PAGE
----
Soybeans, introduced to Georgia in the eighteenth century, are raised today in the state as a source of cooking oil and animal feed. Researchers at the University of Georgia (UGA) are also examining the crop's potential for the production of biofuel and as a more palatable foodstuff.
Originating in China, the soybean is a major crop worldwide. The first soybean crop raised in America is thought to have been planted in Georgia by Samuel Bowen in 1765. After the East India Company ship on which Bowen was employed arrived in the American colonies from China, Bowen declined to return aboard and instead settled in Savannah, where he planted and harvested a soybean crop.
With encouragement from the U.S. Department of Agriculture, which was founded in 1862, farmers in the southern states began planting soybeans as forage for their livestock. In 1904 agricultural scientist George Washington Carver of Tuskegee University in Alabama discovered that soybeans were a valuable source of protein and oil. He also discovered that soybeans worked well as a cover crop, which is a crop planted to enrich the soil after the major crop is harvested.
Soybean production in the United States has increased continually since the nineteenth century. Today, the nation's farmers plant nearly 77 million acres of soybeans and rely on the crop for animal feed. Livestock in the United States consume about 25 million tons of soybean meal annually. Soybean farmers in Georgia plant an average of 180,000 acres each year, significantly less than other crops. For example, farmers in the state devote 1.3 million acres to cotton and 755,000 acres to peanuts. In 2004 Georgia farmers produced 8.37 million bushels of soybeans, and the state soybean crop was valued at $47.5 million.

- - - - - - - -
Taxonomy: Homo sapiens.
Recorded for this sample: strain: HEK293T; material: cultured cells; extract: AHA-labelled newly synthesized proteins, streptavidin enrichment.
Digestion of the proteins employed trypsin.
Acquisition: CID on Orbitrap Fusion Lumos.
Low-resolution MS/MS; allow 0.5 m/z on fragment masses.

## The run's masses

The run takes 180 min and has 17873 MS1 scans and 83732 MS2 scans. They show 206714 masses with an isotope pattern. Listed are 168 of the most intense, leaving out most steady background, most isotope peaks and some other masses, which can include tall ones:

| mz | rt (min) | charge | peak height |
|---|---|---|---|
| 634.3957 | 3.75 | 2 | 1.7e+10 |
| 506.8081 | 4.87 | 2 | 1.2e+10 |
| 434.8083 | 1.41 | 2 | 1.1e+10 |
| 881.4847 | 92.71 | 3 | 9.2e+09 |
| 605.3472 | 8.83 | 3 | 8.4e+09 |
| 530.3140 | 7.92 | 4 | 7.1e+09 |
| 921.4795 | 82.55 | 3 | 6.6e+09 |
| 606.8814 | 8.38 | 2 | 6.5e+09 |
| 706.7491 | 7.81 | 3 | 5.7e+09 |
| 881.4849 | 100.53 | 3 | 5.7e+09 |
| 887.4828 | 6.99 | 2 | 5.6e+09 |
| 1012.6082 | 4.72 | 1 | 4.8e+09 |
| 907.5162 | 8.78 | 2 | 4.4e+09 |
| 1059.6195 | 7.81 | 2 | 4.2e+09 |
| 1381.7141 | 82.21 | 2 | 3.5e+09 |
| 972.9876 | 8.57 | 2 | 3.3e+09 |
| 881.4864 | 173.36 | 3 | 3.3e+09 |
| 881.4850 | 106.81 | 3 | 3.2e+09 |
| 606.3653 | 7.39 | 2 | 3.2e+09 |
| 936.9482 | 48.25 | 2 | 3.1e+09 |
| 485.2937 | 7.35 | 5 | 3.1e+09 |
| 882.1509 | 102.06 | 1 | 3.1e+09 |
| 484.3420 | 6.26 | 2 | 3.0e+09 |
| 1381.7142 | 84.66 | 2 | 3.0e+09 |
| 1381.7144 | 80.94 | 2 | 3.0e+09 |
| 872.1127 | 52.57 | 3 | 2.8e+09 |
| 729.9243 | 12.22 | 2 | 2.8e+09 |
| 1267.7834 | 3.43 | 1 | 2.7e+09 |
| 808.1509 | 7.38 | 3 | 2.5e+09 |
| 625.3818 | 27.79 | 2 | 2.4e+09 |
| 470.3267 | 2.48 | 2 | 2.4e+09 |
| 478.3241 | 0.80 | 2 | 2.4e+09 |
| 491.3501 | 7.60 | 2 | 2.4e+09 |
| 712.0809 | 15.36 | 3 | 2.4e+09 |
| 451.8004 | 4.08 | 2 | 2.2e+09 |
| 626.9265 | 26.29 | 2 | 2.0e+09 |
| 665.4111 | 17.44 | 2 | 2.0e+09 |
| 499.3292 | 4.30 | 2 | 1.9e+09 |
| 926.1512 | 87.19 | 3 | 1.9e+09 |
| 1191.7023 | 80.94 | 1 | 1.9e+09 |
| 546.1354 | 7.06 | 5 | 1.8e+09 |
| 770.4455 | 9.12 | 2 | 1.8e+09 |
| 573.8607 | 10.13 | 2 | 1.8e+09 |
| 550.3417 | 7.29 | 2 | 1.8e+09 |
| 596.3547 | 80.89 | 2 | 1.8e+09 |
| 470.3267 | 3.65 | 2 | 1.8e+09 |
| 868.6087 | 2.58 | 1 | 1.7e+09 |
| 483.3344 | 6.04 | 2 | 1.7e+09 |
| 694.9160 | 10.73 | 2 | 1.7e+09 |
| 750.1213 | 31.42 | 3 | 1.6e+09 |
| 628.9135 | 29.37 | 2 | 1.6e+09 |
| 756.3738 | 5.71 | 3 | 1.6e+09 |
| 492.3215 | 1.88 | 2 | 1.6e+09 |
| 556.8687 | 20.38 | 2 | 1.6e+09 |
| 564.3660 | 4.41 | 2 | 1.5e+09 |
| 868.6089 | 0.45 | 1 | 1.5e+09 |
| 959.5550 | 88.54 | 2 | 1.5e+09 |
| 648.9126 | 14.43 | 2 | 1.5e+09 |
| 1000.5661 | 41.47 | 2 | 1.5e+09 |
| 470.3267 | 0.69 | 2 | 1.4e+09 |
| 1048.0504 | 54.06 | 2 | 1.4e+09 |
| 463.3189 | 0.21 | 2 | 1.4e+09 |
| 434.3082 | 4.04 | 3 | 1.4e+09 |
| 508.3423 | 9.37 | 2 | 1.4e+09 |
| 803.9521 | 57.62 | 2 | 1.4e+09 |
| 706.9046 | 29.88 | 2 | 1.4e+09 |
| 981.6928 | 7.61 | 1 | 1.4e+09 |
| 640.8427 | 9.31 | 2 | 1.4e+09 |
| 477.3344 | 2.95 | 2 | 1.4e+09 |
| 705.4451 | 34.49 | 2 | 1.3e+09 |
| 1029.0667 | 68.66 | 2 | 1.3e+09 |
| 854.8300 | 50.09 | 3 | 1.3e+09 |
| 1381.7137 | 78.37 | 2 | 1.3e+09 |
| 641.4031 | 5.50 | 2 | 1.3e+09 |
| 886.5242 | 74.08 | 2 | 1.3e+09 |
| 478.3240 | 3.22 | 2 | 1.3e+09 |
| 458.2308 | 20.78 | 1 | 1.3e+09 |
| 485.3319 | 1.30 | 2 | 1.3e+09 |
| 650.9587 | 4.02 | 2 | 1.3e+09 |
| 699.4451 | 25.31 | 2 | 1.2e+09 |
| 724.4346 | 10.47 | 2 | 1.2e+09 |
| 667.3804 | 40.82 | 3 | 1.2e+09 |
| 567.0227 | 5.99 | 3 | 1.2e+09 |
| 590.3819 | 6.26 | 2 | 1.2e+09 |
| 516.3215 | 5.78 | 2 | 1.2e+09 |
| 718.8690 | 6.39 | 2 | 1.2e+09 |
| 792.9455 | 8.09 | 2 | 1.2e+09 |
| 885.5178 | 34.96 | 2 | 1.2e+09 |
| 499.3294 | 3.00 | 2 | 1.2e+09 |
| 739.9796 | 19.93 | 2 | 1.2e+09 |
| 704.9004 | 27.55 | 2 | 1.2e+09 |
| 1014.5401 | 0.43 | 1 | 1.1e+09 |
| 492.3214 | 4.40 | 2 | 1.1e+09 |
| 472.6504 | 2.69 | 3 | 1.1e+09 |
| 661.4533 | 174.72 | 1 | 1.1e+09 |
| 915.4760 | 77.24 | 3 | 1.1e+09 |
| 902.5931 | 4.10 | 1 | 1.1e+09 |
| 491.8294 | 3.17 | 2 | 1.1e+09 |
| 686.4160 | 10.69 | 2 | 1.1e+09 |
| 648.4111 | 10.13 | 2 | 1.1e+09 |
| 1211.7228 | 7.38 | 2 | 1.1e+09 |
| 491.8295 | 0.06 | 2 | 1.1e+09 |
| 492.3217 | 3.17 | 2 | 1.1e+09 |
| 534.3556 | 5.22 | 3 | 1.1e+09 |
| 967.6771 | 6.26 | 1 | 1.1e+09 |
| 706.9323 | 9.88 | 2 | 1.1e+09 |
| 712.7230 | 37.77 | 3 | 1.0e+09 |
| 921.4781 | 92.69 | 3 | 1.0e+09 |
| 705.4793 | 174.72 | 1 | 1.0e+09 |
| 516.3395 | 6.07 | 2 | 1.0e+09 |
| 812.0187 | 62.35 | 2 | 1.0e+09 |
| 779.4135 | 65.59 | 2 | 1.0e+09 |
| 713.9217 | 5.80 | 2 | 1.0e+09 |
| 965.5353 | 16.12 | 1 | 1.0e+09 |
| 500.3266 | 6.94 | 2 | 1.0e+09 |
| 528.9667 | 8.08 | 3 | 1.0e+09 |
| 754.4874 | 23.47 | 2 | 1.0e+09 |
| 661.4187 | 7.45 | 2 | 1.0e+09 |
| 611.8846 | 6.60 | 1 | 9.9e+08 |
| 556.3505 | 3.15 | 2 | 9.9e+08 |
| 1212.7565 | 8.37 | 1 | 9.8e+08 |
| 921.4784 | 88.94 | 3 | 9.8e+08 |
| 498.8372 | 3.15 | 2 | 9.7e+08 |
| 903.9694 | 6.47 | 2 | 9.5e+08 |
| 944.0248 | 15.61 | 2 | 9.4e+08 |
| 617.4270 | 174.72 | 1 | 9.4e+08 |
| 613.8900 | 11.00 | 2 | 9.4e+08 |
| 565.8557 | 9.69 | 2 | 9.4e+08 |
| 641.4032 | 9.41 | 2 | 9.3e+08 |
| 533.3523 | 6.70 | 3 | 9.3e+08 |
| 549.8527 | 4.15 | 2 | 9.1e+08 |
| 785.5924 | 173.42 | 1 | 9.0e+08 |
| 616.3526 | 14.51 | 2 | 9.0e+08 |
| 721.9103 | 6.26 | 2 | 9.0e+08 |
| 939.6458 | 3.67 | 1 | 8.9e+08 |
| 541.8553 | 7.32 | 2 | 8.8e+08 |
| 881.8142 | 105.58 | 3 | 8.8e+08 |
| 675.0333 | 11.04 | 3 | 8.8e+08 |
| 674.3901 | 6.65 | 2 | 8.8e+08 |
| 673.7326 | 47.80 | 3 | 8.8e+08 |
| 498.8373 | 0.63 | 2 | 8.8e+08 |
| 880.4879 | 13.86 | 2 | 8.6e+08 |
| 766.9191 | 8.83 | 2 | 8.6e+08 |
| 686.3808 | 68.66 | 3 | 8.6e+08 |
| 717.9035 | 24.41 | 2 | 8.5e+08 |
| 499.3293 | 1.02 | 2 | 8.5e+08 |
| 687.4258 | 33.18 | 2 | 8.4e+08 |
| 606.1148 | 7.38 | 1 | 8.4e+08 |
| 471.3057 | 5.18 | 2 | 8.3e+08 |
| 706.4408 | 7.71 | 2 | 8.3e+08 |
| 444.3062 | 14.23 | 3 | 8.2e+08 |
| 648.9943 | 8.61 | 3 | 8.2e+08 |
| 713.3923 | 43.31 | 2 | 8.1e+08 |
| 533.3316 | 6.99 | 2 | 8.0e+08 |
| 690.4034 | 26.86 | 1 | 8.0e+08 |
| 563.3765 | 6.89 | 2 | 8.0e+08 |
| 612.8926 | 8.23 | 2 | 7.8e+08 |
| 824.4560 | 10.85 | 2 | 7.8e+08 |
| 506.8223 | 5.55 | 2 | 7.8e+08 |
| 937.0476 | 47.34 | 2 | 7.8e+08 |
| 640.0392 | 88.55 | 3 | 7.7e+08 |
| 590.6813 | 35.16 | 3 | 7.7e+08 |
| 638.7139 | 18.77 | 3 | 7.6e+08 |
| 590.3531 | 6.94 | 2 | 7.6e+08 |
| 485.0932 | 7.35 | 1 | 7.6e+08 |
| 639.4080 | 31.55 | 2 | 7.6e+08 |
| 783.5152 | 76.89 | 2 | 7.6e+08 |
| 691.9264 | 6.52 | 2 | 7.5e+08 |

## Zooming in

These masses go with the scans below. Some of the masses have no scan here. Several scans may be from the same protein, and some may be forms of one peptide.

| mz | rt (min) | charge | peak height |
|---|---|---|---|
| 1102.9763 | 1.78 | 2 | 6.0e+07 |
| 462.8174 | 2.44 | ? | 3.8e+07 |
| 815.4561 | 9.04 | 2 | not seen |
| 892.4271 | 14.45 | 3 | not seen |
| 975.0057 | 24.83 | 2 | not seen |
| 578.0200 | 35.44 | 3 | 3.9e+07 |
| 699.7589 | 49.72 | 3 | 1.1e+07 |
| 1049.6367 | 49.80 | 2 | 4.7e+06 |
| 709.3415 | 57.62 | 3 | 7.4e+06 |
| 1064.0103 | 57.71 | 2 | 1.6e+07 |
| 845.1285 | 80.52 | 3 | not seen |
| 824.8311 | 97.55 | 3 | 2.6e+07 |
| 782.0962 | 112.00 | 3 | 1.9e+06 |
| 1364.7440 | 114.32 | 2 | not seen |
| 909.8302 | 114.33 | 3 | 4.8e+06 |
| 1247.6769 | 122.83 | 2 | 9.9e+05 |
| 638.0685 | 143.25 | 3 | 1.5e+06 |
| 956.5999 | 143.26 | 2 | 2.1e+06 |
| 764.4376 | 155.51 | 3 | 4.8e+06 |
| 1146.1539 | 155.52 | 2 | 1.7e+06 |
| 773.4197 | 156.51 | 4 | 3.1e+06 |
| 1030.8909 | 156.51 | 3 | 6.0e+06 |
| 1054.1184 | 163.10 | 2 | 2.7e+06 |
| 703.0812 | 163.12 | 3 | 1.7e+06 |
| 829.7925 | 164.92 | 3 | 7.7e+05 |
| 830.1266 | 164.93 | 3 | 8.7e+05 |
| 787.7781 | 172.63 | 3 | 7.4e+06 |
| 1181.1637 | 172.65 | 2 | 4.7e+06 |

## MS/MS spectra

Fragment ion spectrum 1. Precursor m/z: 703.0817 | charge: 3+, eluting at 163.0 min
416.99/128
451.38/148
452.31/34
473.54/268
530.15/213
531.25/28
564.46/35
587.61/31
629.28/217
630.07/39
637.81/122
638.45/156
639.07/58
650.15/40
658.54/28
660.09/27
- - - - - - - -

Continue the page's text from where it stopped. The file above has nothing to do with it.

Soybeans present unique challenges for Georgia farmers. Traditional varieties, grown primarily in the Midwest, are very susceptible to drought in the sandy soils of Georgia's coastal plain. According to soybean specialists, the potential for drought in Georgia makes soybeans less economically feasible than other crops. Also, Georgia farmers use their irrigated acres for such higher-value crops as cotton, peanuts, and vegetables because they are generally paid less for soybeans than are midwestern growers.
Georgia farmers who plant soybeans grow them primarily as an oilseed crop—the beans are harvested and crushed to produce oil for cooking. The meal produced by crushing the beans is used as animal feed and as a food ingredient. Soybean oil can also be used to produce biodiesel, a fuel made from such renewable materials as vegetable oils or animal fats. Scientists with the University of Georgia College of Agricultural and Environmental Sciences are conducting biodiesel feasibility studies and biotechnology research on several crops, including soybeans.
UGA researchers are also working with a new variety of soybean, L-Star, which could have greater appeal for Georgia farmers. Soybean flowering is dictated by night length, and unlike traditional varieties, L-Star would get the day and night lengths it requires in Georgia. Developed by the National Agricultural Research Organization in Japan, L-Star is touted for its "less beany" taste. The naturally deodorized soybean does not contain lipoxygenase, the enzyme linked to the unpopular flavor. Food scientists at UGA have also developed a soy milk and tofu with L-Star beans.
A major obstacle to L-Star's success in Georgia is its fragility. In 2005 farmers faced problems at harvest time because the L-star pods shatter easily. When the beans dry, the pods open and the beans fall out before the farmer's combine can harvest the crop. Researchers at UGA are working to help farmers address the harvesting problems.